1. In this case the plaintiff was the owner of a patni that was specially registered and so protected at -a sale for arrears of revenue. The parent estate fell into arrears and was sold. The plaintiff purchased it and now sues to annul the tenures subordinate to the patni. The lower Appellate Court has dismissed the suit and hence this appeal.
2. In my opinion the lower Appellate Court is right. Several cases have been cited to show that the patni merged in the zcmindari at the sale. The plaintiff' himself did not take this view as he afterwards sold an interest in the patni. And the point of law is by no means free from doubt. But whether the doctrine of merger applies to such transactions or not, no authority whatever has been shown us for holding that it can prejudice the rights of innocent strangers. If any one else had purchased the zemindari the present defendants would have been safe. If the plaintiff had surrendered the patni they would have been safe. It seems unreasonable to hold that the only contingency that destroys their rights is the purchase of the zemindari by their immediate landlord by whose predecessors-in-interest their tenures were created.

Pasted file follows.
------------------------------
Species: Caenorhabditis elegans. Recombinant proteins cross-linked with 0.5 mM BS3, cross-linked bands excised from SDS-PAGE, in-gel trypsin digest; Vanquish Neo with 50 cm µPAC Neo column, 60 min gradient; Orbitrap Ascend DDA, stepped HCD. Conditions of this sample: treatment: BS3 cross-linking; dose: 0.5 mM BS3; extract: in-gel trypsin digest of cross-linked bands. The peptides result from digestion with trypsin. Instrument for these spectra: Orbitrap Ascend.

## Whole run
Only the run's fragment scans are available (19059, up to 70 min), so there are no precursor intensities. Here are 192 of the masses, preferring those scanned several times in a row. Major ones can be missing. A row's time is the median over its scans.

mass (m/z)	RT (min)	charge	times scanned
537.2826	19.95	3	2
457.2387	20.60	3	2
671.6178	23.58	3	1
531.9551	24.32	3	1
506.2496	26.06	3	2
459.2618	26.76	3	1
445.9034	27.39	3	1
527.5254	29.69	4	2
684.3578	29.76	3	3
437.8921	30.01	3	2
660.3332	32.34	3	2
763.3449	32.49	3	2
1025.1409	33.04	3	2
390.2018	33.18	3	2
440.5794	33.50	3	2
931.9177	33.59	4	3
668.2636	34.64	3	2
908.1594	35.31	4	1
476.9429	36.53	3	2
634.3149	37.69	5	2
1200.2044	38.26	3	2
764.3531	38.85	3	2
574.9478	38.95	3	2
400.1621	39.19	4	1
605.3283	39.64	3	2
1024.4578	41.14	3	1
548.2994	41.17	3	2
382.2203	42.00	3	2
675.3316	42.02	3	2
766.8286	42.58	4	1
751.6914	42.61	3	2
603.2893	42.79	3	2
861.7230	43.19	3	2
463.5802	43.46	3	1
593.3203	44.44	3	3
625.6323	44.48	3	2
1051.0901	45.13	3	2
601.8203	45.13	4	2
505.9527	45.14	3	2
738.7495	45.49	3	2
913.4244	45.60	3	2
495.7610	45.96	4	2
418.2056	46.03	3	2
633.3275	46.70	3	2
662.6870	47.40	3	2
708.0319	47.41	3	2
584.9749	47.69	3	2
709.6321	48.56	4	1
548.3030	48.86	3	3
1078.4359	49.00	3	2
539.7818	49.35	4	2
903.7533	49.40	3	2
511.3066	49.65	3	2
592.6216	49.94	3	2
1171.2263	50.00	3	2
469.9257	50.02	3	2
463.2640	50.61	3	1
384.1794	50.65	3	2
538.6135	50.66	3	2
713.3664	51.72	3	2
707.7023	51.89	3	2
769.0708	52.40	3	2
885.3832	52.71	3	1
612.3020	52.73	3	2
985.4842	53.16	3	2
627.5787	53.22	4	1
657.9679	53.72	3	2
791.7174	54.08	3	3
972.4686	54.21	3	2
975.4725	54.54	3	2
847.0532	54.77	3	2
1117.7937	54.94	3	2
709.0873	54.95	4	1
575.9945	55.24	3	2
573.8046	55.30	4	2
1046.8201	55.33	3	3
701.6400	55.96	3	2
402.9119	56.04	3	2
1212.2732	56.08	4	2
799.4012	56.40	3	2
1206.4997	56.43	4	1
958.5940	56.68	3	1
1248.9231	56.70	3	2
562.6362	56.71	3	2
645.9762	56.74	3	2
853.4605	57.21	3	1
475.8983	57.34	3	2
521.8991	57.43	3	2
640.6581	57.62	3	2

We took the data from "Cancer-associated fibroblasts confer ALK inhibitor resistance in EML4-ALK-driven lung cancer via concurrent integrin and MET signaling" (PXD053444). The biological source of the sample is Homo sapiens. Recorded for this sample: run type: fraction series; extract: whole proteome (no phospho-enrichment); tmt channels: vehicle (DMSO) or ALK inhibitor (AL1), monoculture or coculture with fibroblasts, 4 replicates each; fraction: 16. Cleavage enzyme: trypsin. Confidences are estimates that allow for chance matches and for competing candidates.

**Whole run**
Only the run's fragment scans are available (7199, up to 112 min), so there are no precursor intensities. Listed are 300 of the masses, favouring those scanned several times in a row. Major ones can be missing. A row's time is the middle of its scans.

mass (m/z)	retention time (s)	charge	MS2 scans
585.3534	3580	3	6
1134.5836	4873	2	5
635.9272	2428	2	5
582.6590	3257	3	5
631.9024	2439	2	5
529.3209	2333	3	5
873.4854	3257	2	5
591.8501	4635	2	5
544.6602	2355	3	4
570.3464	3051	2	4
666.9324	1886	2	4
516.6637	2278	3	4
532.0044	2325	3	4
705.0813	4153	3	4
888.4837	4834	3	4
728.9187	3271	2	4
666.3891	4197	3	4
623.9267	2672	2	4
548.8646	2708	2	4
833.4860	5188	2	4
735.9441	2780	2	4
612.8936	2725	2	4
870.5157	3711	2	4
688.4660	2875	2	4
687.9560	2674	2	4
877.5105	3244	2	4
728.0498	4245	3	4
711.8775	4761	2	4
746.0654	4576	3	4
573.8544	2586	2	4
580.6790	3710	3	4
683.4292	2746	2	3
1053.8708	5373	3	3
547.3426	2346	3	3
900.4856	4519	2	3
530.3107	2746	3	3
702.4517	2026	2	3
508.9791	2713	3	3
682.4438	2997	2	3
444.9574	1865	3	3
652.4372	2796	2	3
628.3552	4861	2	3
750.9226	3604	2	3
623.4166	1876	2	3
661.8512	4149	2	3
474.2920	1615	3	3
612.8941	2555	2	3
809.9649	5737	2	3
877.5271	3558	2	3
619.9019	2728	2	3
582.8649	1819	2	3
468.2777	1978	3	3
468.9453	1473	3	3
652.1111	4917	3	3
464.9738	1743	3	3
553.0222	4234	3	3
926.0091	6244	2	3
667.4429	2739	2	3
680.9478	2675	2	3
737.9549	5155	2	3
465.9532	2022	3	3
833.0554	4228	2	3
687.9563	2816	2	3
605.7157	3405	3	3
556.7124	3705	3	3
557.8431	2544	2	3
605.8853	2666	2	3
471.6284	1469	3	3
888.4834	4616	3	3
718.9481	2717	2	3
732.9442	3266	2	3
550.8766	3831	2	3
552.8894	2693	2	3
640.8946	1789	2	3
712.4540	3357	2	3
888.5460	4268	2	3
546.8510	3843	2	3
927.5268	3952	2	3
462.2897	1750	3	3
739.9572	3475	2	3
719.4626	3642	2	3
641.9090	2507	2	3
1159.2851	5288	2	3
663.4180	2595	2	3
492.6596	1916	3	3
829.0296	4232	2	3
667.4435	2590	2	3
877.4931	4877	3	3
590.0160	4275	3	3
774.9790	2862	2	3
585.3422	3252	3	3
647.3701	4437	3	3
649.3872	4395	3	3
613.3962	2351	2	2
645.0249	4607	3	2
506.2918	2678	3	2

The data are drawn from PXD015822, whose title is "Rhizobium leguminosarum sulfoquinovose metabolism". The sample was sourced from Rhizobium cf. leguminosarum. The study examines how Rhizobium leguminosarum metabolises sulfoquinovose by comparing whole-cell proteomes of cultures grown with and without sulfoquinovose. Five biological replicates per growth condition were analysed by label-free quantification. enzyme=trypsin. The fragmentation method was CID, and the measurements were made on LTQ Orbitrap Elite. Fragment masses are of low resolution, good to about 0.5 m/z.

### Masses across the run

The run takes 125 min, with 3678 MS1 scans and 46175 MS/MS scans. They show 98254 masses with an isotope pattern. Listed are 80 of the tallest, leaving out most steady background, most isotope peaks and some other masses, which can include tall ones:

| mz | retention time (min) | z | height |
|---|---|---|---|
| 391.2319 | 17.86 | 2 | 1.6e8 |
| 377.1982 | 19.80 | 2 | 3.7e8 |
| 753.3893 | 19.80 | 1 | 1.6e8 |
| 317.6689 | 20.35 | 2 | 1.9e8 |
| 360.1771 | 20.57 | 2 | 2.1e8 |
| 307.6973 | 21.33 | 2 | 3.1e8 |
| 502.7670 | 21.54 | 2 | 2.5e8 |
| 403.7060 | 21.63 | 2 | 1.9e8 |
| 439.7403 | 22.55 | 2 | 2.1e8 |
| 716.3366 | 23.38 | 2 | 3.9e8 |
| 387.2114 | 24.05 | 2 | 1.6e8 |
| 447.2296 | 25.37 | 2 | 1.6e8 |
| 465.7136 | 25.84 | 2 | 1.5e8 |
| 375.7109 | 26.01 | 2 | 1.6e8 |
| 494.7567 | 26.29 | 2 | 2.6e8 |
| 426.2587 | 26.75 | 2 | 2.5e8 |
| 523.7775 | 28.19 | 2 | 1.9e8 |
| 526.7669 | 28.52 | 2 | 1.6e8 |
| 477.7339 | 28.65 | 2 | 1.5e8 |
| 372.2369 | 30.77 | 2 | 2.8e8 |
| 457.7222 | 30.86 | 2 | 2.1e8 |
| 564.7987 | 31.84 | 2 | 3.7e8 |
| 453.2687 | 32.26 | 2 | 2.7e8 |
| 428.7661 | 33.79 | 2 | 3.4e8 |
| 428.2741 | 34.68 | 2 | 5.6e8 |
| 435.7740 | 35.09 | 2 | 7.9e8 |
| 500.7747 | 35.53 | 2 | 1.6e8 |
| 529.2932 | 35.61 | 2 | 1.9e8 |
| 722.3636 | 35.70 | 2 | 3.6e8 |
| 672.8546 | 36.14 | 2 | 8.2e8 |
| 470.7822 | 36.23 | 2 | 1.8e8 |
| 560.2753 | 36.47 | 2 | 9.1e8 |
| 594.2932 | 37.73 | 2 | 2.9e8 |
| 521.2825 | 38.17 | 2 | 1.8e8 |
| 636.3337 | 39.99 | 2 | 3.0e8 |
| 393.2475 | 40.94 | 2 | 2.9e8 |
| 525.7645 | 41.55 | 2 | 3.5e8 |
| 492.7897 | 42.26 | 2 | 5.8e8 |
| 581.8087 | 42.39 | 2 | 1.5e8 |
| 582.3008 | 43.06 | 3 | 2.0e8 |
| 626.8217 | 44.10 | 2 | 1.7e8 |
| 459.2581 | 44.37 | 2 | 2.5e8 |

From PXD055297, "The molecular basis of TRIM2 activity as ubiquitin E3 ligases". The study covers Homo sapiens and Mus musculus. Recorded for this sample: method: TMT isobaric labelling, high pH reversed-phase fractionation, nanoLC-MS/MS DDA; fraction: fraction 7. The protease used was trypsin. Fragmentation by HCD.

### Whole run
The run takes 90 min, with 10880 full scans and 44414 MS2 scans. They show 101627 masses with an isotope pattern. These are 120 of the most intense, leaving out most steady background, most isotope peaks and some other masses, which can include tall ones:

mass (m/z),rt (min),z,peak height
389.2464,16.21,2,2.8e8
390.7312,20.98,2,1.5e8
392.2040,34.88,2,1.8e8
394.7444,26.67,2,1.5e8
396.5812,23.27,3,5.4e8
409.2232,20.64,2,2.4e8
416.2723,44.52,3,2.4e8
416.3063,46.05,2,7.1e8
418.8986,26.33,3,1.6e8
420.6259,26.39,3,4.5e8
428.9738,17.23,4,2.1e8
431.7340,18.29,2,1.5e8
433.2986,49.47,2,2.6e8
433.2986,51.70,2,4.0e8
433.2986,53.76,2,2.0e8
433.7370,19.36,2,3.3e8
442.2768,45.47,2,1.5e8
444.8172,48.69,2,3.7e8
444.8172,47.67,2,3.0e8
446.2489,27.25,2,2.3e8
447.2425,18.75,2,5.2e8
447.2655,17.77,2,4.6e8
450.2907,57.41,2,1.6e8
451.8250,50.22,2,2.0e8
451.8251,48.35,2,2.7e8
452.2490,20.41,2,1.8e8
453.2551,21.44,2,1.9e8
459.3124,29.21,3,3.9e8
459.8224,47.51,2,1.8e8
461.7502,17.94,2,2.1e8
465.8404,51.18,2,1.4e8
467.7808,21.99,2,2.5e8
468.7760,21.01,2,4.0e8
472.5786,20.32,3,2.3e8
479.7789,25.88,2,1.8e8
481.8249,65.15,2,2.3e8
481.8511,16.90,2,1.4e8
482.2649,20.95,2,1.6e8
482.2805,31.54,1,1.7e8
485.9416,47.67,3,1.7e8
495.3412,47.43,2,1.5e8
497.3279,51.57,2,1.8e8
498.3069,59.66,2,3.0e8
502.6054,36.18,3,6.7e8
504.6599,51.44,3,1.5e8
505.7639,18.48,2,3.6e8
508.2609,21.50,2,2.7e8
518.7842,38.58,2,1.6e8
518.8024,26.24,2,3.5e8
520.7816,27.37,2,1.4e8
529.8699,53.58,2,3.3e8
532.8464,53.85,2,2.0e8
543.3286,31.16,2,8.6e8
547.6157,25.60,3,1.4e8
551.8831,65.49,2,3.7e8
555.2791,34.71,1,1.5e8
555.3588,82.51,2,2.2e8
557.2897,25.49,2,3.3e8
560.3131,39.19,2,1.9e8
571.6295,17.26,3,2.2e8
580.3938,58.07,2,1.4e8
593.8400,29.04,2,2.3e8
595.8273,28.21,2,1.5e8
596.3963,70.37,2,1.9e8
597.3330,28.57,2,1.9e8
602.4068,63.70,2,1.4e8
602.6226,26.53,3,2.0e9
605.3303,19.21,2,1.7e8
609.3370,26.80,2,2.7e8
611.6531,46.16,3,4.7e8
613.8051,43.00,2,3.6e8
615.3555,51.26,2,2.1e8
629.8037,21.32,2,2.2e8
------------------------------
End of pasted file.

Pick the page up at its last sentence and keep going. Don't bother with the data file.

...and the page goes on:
3. If this view is correct it is unnecessary to deal with the other points raised in the appeal.
4. The appeal is dismissed with costs.